- Appreciate your strengths and weaknesses.
- Confront your emotions.
- Live a more fulfilling life and feed your spirit.
- Focus your time and energy on the essentials.
- Consider how your behavior affect those around you.
Shield #1: Victim mentality
Some people go through life with a victim or perpetrator, win or lose mentally and subsequently fall into one of these categories.
Surprisingly, the people who have been through the most trauma, demonstrate the most resilience. And, people who don’t feel like victims or perpetrators, see themselves as thrivers.
Shield #2: “Floodlighting”
Floodlighting is essentially oversharing and stems from a need for confirmation and validation.
We have to be careful not to share vulnerable stories too soon with people who have not earned the right to hear them.
The people on the receiving end often shut down, lack empathy or feel disconnected.
Shield #3: “The smash and grab”
With this shield, some people use vulnerability as a manipulation, sensationalizing tactic that is common in celebrity culture, as an attention seeking tool.
Shield #4: “Serpentining”
Serpentining is a draining and an avoidance behavior.
It happens when people are not facing a situation head on for fear of being vulnerable, of not being present.
Shield #5: Mean-spiritedness
In this case, people use criticism, cynicism and mean-spiritedness to protect themselves.
They are mean to people who dare demonstrate vulnerability.
Daring Greatly is essential to leadership, parenting, relationships, finding your purpose and your passion.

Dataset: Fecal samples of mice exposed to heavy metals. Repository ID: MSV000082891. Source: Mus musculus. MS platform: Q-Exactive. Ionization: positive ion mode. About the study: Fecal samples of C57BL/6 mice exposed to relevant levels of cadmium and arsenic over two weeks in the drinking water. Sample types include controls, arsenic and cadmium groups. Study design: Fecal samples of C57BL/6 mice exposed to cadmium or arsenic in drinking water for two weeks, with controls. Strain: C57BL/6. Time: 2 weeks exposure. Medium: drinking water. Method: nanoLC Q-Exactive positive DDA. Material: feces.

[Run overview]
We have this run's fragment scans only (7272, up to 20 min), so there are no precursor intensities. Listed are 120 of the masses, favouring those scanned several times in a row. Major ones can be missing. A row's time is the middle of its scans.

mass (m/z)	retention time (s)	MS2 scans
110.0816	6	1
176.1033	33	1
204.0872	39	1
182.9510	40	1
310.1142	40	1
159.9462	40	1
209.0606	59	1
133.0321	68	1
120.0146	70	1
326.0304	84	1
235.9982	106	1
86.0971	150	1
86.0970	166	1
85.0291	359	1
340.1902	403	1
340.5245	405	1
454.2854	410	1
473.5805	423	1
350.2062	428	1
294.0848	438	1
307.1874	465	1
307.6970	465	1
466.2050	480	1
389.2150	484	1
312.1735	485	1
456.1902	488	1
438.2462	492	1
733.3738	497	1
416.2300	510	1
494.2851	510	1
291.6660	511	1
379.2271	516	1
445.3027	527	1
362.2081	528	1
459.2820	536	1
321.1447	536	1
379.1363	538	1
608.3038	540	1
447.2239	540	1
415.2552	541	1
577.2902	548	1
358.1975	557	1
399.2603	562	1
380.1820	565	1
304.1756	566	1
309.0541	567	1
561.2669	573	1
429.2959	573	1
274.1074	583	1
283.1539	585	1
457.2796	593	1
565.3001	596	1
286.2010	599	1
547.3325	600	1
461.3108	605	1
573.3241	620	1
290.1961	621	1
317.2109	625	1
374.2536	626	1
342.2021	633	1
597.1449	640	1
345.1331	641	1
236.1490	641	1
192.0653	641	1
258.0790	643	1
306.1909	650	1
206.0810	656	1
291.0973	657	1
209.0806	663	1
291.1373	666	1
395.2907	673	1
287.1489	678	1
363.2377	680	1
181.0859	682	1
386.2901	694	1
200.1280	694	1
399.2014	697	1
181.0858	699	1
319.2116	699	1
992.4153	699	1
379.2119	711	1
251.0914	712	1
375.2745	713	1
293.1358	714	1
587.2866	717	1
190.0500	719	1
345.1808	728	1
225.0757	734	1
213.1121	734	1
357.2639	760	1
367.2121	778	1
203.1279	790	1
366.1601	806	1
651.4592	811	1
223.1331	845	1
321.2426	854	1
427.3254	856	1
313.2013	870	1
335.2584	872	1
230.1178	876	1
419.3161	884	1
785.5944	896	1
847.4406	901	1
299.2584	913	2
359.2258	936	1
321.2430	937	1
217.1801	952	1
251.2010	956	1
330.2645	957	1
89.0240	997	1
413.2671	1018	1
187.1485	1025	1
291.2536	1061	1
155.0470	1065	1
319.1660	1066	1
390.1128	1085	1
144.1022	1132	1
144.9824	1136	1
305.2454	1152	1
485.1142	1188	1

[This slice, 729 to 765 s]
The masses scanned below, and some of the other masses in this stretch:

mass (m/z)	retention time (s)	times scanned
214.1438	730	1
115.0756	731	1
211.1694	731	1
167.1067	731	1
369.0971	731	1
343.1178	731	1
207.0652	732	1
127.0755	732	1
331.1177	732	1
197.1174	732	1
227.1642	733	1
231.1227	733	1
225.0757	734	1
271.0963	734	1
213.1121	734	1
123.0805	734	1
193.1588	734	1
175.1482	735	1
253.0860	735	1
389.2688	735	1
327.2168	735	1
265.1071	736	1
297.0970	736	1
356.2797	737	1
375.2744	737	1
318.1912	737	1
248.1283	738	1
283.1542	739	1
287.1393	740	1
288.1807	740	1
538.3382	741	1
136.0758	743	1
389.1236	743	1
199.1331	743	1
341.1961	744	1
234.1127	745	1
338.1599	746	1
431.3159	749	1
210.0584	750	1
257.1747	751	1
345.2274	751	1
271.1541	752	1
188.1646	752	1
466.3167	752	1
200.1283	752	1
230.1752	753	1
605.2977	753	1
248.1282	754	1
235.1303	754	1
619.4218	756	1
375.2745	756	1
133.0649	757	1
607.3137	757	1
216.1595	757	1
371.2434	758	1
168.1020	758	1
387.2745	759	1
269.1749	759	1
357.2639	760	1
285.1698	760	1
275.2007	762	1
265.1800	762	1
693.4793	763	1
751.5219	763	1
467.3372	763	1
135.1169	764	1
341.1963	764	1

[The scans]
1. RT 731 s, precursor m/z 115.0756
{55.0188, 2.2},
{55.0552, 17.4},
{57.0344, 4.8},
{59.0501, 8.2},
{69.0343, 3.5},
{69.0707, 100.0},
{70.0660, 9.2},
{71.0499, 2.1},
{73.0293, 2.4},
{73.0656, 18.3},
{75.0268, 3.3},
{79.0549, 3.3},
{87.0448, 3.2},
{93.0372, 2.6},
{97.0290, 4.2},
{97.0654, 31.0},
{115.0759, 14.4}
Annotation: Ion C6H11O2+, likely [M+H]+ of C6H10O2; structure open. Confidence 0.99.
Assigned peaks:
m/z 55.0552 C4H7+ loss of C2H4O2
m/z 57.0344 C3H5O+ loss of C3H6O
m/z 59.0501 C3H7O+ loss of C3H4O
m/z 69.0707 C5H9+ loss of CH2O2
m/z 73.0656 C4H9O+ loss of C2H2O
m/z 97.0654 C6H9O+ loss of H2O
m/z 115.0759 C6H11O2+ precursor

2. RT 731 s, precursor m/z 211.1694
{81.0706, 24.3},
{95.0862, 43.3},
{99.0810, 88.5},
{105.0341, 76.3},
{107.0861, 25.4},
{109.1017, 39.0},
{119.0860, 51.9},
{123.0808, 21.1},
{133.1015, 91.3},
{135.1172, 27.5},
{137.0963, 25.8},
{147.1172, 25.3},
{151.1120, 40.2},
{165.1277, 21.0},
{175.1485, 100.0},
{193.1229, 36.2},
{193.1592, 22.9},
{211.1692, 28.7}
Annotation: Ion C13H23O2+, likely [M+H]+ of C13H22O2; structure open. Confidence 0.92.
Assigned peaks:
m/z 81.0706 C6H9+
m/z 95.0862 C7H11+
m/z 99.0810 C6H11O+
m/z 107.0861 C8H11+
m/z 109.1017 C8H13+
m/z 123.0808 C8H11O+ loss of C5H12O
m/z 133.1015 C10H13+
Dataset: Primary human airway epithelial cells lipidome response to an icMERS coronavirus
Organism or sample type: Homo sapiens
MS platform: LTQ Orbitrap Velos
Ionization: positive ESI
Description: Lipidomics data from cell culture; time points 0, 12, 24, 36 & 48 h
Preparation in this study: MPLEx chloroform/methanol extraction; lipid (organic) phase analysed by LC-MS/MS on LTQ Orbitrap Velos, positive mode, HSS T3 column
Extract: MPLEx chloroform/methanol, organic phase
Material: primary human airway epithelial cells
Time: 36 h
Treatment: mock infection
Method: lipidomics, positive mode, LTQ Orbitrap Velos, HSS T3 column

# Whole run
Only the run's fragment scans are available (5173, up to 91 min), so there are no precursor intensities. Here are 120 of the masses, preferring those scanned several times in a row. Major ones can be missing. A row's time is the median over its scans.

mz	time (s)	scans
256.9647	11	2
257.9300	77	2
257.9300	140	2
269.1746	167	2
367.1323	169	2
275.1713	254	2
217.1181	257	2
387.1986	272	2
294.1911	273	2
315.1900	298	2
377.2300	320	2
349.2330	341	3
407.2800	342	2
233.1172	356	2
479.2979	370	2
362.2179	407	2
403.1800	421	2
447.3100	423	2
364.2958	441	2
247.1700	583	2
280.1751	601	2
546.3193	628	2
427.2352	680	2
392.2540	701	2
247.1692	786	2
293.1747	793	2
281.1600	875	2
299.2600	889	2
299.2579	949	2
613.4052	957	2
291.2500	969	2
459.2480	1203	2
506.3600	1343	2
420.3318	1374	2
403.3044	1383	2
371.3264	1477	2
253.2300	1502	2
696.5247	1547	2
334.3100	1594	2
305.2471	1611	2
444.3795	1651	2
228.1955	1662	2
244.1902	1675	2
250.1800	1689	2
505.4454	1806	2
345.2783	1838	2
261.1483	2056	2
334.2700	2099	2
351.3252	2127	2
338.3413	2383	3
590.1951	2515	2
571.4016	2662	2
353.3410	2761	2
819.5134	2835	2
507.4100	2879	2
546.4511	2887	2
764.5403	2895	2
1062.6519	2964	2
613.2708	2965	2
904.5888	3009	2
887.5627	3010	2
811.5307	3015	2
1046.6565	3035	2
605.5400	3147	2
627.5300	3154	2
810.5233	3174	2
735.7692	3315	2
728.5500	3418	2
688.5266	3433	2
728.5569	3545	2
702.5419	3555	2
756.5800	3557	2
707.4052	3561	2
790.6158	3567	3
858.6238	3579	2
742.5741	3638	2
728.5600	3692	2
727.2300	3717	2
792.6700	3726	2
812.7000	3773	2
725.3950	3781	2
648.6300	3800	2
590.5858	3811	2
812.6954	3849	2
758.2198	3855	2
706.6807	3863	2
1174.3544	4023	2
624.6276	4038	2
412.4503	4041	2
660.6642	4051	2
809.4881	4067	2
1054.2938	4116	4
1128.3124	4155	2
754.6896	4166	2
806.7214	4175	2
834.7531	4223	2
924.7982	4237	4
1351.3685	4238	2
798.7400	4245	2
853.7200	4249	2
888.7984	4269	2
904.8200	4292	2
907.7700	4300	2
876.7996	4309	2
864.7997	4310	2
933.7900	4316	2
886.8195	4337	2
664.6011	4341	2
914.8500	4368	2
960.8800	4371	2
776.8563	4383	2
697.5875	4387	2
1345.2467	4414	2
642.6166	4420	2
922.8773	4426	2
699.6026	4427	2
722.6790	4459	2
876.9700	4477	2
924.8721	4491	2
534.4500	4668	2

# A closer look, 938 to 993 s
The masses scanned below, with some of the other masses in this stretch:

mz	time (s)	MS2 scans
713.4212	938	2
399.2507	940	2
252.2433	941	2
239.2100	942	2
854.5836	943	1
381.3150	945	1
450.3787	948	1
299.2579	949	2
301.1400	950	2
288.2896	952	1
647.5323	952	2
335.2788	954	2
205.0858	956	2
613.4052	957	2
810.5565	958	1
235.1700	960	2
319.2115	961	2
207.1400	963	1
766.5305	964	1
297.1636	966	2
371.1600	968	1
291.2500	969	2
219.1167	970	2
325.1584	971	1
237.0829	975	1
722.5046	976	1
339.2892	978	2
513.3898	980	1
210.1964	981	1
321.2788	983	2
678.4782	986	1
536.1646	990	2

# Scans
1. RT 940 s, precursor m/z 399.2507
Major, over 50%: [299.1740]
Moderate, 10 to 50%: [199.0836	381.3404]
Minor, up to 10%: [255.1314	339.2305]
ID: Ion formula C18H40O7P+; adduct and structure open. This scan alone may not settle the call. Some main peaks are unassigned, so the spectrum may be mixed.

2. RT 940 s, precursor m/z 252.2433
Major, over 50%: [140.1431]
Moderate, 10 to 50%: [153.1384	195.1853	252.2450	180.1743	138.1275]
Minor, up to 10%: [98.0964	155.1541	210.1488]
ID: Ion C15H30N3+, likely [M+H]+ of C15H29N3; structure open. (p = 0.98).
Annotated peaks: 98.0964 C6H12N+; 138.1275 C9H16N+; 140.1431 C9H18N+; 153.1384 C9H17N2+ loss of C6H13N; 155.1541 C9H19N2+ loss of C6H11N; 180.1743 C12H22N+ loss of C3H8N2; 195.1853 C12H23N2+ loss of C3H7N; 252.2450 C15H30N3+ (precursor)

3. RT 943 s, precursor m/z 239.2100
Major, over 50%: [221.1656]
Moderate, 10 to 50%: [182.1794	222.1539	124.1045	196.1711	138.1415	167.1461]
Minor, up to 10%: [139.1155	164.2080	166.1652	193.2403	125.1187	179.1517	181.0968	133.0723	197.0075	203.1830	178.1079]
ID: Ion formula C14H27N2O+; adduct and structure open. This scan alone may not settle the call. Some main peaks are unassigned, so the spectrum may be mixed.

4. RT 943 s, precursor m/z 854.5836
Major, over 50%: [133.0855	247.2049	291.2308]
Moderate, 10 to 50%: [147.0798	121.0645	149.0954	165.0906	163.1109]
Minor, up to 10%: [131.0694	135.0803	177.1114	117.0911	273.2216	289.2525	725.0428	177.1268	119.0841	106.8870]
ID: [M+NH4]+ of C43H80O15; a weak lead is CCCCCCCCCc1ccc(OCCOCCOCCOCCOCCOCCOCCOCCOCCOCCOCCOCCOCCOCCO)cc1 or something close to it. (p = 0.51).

Through Daring Greatly, Brown has gathered data from people from different walks of life so we can somewhat self diagnose and become more aware of some of our toxic behavior.
For example, she is vulnerable with us, mindful of the stories to share, lets us into her conversations with her therapist.
All in all, I thoroughly enjoyed this book.
Vulnerability is not weakness, and the uncertainty, risk, and emotional exposure we face every day are not optional. Our only choice is a question of engagement. Our willingness to own and engage with our vulnerability determines the depth of our courage and the clarity of our purpose; the level to which we protect ourselves from being vulnerable is a measure of our fear and disconnection.
Vulnerability is the core, the heart, the center, of meaningful human experiences.
Vulnerability is the birthplace of love, belonging, joy, courage, empathy, and creativity. It is the source of hope, empathy, accountability, and authenticity. If we want greater clarity in our purpose or deeper and more meaningful spiritual lives, vulnerability is the path.
We live in a world where most people still subscribe to the belief that shame is a good tool for keeping people in line. Not only is this wrong, but it’s dangerous. Shame is highly correlated with addiction, violence, aggression, depression, eating disorders, and bullying. Researchers don’t find shame correlated with positive outcomes at all—there are no data to support that shame is a helpful compass for good behavior. In fact, shame is much more likely to be the cause of destructive and
hurtful behaviors than it is to be the solution.
Much of the beauty of light owes its existence to the dark. The most powerful moments of our lives happen when we string together the small flickers of light created by courage, compassion, and connection and see them shine in the darkness of our struggles.